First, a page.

Universally-Accessible Playground Coming 2022
The Community Foundation is building the first universally-accessible playground in the region, designed to promote inclusivity and the health and wellbeing of ALL children. And because the playground will be fully accessible, parents and grandparents who have physical limitations will be able to enjoy playing with their children and grandchildren. This extraordinary $1.5 million+ playground-park on the downtown Lansing riverfront will be a destination for families throughout our region and beyond.
The Community Foundation’s designers have far exceeded ADA requirements in order to create a completely barrier-free environment where all children and adults, regardless of ability, can play side-by-side throughout the entire park. Children with sensory disabilities or developmental disabilities will have lots to explore as well. The playground-park will maximize inclusivity and normalize differences, while promoting the healthy development of all children for generations to come.
Would you like to get involved?
The Community Foundation will match all private funds raised, dollar for dollar. Sponsorships are available for playground equipment, the pavilion, riverside deck, and playground naming rights. Multi-year pledges are accepted. Sponsorships include permanent, artistic signage. Individual donations toward the construction of the playground can be made by clicking here.
For more information or if you have any questions or input on the park, contact Laurie Baumer, Executive Vice President of the Community Foundation, at (517) 281-9054 or email@example.com.
Frequently Asked Questions
About the new universally-accessible playground-park
We’re thrilled with the overwhelming positive feedback on our new universally-accessible playground project! Every area of the park will be accessible to children of all abilities, and we’re working hard to ensure the waterfront can be safely enjoyed by all.
The Community Foundation is developing the downtown Lansing riverfront because it is an underutilized asset in our community that should be accessible and safely enjoyed by everyone. The location provides an opportunity for children of all abilities to experience water features that they may not otherwise have. We were inspired by the Detroit Riverfront Conservancy, who is developing its riverfront and including an all-access playground for children next to the water.
In response to safety concerns raised by a few of the families we surveyed, we are adding a fence to enclose the playground and help prevent children from running to the water without supervision. Families who are concerned about the water can enjoy the playground and avoid the riverfront altogether. Further, the boardwalk and platform at the river’s edge will have safety cabling, even though the river is extremely shallow at this site.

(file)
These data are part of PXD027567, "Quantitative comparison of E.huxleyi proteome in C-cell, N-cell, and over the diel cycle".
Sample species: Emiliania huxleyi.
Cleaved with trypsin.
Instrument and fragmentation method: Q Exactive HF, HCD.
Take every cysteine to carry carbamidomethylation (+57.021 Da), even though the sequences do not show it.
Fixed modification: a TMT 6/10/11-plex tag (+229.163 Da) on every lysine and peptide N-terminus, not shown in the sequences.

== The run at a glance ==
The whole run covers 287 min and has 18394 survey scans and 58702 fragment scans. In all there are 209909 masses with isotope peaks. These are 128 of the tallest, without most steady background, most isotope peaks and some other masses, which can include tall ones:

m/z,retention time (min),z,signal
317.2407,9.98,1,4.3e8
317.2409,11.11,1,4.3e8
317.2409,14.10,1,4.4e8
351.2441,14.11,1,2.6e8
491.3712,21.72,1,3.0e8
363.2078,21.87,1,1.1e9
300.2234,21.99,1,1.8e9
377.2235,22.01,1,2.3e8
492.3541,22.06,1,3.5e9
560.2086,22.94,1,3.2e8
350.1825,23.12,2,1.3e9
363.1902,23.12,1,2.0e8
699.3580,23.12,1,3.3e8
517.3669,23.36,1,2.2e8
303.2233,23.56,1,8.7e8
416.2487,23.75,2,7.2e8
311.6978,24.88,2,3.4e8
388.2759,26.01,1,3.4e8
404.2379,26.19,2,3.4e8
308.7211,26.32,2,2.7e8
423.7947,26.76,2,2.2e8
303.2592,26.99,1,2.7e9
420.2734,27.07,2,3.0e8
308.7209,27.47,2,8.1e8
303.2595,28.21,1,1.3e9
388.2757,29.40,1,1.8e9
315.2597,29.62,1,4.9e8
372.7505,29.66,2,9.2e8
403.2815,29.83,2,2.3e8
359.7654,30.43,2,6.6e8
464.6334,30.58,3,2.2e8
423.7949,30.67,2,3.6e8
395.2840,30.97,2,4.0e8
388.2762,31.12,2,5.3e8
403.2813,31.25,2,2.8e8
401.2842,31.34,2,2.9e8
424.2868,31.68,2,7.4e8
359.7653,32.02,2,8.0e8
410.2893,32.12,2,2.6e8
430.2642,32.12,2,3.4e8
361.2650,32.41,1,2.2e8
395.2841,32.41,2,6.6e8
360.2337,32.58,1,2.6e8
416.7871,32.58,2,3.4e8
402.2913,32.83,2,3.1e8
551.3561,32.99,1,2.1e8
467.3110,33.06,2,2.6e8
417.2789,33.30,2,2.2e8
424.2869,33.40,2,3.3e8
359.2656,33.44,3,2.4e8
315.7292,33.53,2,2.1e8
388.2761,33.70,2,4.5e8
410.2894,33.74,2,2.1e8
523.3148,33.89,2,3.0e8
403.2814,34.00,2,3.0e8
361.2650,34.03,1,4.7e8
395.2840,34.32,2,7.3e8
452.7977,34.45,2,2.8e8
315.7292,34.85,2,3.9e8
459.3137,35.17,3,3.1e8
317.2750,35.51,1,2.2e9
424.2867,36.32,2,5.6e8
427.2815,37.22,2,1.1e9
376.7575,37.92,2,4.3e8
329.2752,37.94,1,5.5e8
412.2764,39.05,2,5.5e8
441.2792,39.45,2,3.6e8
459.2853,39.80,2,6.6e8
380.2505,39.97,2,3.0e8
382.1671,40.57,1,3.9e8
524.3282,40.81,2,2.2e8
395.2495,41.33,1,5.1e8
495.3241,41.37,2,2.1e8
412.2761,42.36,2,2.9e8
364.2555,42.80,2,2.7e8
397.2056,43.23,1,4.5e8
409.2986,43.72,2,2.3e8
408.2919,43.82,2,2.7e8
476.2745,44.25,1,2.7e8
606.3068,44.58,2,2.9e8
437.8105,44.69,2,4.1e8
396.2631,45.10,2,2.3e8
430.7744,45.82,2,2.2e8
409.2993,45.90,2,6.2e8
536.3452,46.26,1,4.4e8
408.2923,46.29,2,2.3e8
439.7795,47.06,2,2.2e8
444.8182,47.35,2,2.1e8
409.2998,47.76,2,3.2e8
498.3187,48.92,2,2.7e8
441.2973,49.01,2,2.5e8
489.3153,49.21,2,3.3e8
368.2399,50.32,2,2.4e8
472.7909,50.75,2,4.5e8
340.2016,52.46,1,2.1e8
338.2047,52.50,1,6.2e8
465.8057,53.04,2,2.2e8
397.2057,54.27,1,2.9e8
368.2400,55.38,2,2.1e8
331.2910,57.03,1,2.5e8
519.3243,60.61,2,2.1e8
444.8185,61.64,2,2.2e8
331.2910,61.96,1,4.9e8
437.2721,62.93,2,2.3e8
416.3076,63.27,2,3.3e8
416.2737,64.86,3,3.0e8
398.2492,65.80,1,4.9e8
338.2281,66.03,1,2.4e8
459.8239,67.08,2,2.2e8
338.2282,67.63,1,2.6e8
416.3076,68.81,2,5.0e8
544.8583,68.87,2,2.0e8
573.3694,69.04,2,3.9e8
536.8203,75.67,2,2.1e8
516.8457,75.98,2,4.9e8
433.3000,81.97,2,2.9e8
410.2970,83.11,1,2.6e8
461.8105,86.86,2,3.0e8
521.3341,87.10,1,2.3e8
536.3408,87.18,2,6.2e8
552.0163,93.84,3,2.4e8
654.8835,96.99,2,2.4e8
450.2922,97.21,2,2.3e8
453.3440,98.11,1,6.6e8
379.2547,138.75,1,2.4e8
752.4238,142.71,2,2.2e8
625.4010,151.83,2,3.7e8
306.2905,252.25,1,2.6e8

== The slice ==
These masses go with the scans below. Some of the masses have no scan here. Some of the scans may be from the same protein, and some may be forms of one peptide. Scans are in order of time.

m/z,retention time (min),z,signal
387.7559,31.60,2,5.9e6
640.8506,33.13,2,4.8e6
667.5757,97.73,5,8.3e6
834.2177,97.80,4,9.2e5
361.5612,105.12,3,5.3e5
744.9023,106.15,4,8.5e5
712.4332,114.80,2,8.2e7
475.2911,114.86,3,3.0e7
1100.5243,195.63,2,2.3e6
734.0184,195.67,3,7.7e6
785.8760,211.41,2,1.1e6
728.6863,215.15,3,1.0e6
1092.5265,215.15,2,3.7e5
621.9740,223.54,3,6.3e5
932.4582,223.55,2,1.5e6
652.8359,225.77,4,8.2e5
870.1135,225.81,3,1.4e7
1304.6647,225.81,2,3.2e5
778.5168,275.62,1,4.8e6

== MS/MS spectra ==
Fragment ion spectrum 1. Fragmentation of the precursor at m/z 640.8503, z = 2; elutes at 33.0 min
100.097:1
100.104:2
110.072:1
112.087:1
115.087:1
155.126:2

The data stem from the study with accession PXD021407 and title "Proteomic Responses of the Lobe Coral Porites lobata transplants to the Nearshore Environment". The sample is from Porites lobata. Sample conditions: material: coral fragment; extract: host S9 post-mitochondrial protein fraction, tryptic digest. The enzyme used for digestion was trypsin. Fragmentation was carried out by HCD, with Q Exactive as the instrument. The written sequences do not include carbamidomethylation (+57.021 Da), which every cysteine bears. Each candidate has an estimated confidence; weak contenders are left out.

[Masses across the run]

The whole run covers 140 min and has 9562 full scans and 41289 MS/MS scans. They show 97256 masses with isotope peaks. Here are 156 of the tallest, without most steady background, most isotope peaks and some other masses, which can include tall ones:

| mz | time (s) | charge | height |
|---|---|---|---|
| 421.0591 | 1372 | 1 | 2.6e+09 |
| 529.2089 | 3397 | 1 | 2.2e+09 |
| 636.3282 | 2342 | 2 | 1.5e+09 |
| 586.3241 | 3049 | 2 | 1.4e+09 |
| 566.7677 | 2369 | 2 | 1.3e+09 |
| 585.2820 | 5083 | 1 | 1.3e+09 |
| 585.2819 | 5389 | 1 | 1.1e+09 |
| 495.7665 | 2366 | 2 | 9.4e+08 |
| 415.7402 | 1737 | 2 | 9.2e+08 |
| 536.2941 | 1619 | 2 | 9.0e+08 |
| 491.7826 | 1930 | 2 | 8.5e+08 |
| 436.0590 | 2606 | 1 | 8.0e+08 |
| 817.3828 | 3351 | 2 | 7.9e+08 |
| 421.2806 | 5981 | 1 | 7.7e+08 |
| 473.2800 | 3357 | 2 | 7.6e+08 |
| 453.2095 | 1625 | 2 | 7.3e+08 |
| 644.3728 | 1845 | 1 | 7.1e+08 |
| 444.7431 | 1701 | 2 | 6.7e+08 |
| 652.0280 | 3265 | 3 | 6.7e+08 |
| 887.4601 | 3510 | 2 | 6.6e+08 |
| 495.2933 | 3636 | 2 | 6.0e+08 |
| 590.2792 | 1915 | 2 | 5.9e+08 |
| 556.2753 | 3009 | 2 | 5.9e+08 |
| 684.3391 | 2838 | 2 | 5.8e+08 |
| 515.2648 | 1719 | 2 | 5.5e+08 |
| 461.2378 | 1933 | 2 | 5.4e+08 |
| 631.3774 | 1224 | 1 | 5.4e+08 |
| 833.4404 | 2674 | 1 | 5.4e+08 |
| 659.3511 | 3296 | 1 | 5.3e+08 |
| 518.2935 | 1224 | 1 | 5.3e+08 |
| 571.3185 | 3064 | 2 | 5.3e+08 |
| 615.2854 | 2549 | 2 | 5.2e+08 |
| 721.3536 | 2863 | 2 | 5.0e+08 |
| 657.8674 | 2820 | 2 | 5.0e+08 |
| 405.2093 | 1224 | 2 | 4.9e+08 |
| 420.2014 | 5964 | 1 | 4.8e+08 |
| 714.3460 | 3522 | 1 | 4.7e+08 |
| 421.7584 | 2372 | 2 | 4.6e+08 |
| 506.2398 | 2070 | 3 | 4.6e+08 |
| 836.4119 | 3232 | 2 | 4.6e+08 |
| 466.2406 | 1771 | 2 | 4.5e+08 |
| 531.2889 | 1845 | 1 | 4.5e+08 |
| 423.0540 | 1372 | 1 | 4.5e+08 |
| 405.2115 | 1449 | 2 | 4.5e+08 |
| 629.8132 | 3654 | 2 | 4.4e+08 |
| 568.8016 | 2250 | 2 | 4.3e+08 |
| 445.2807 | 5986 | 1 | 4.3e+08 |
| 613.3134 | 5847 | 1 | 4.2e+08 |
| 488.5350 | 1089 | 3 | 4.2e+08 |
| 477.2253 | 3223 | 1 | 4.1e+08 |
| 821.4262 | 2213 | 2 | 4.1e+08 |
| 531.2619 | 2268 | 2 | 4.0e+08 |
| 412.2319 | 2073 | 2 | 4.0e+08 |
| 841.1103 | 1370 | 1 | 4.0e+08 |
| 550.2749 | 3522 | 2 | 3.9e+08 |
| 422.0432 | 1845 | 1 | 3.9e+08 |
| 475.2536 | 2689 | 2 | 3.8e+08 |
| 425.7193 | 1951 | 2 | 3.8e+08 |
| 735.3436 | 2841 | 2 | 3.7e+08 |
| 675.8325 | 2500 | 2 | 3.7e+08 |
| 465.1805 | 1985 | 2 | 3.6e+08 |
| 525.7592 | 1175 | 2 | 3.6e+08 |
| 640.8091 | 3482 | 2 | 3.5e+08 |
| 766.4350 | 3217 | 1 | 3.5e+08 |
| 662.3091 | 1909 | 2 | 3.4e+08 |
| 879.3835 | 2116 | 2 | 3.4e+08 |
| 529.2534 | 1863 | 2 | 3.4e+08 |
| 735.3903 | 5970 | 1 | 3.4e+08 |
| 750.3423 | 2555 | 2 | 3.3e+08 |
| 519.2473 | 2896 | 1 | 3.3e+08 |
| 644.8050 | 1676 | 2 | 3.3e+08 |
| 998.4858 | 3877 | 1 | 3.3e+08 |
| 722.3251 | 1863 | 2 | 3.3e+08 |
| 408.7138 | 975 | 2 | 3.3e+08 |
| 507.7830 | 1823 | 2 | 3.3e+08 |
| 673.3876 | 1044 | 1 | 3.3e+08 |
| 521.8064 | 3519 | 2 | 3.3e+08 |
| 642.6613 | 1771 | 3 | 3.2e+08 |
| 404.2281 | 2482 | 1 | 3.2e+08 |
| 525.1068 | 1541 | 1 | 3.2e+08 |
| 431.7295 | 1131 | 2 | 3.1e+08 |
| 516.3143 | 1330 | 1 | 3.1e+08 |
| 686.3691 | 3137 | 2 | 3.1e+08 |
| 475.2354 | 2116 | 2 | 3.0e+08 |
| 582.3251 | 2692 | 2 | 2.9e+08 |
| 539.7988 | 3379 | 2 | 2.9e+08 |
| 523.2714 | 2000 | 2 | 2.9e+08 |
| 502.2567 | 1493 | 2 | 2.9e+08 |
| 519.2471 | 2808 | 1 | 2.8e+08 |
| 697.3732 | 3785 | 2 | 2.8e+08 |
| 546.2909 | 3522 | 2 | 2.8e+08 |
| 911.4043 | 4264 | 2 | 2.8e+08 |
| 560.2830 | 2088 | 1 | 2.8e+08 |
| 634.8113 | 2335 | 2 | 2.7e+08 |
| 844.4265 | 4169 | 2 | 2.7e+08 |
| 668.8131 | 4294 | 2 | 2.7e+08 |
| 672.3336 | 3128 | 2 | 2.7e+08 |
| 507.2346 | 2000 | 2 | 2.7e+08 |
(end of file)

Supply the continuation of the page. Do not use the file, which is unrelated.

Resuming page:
Among a few riverfront sites considered, this site was chosen because of its existing barriers to the roads. The base of the park is sunken, with natural grass embankments topped by heavy railing. The embankments also help reduce traffic noise for children who are sensitive to this.
The park will have its own parking lot exclusively for people with disabilities, with 14 barrier-free spaces. In addition, there is plenty of street side parking. LCC hopes to offer overflow parking in their new ramp during off-peak class times. The City of Lansing has agreed to provide a safety crosswalk and are willing to add a bus loading/unloading zone on Grand Avenue.
Yes, Disability Network and Mid-Michigan Autism Association assisted with the park’s design to ensure we were meeting our goals for safety and to meet the needs of children with disabilities of all types. In addition, approximately 50 families who have children with disabilities responded to a survey by Quality and Impact Data Solutions; all responses were positive and many helpful suggestions received have been incorporated with the park’s design.
Yes, there will be a pavilion, a picnic area under a shade sail, and several benches for parents and caregivers to watch their children play.
Yes, there are several existing shade trees and others may be planted if funding allows.
Yes, there will be a quiet place with benches to the side of the playground, away from the activity. Also, the new parking lot exclusively for people with disabilities is located in the park, just steps away from the playground.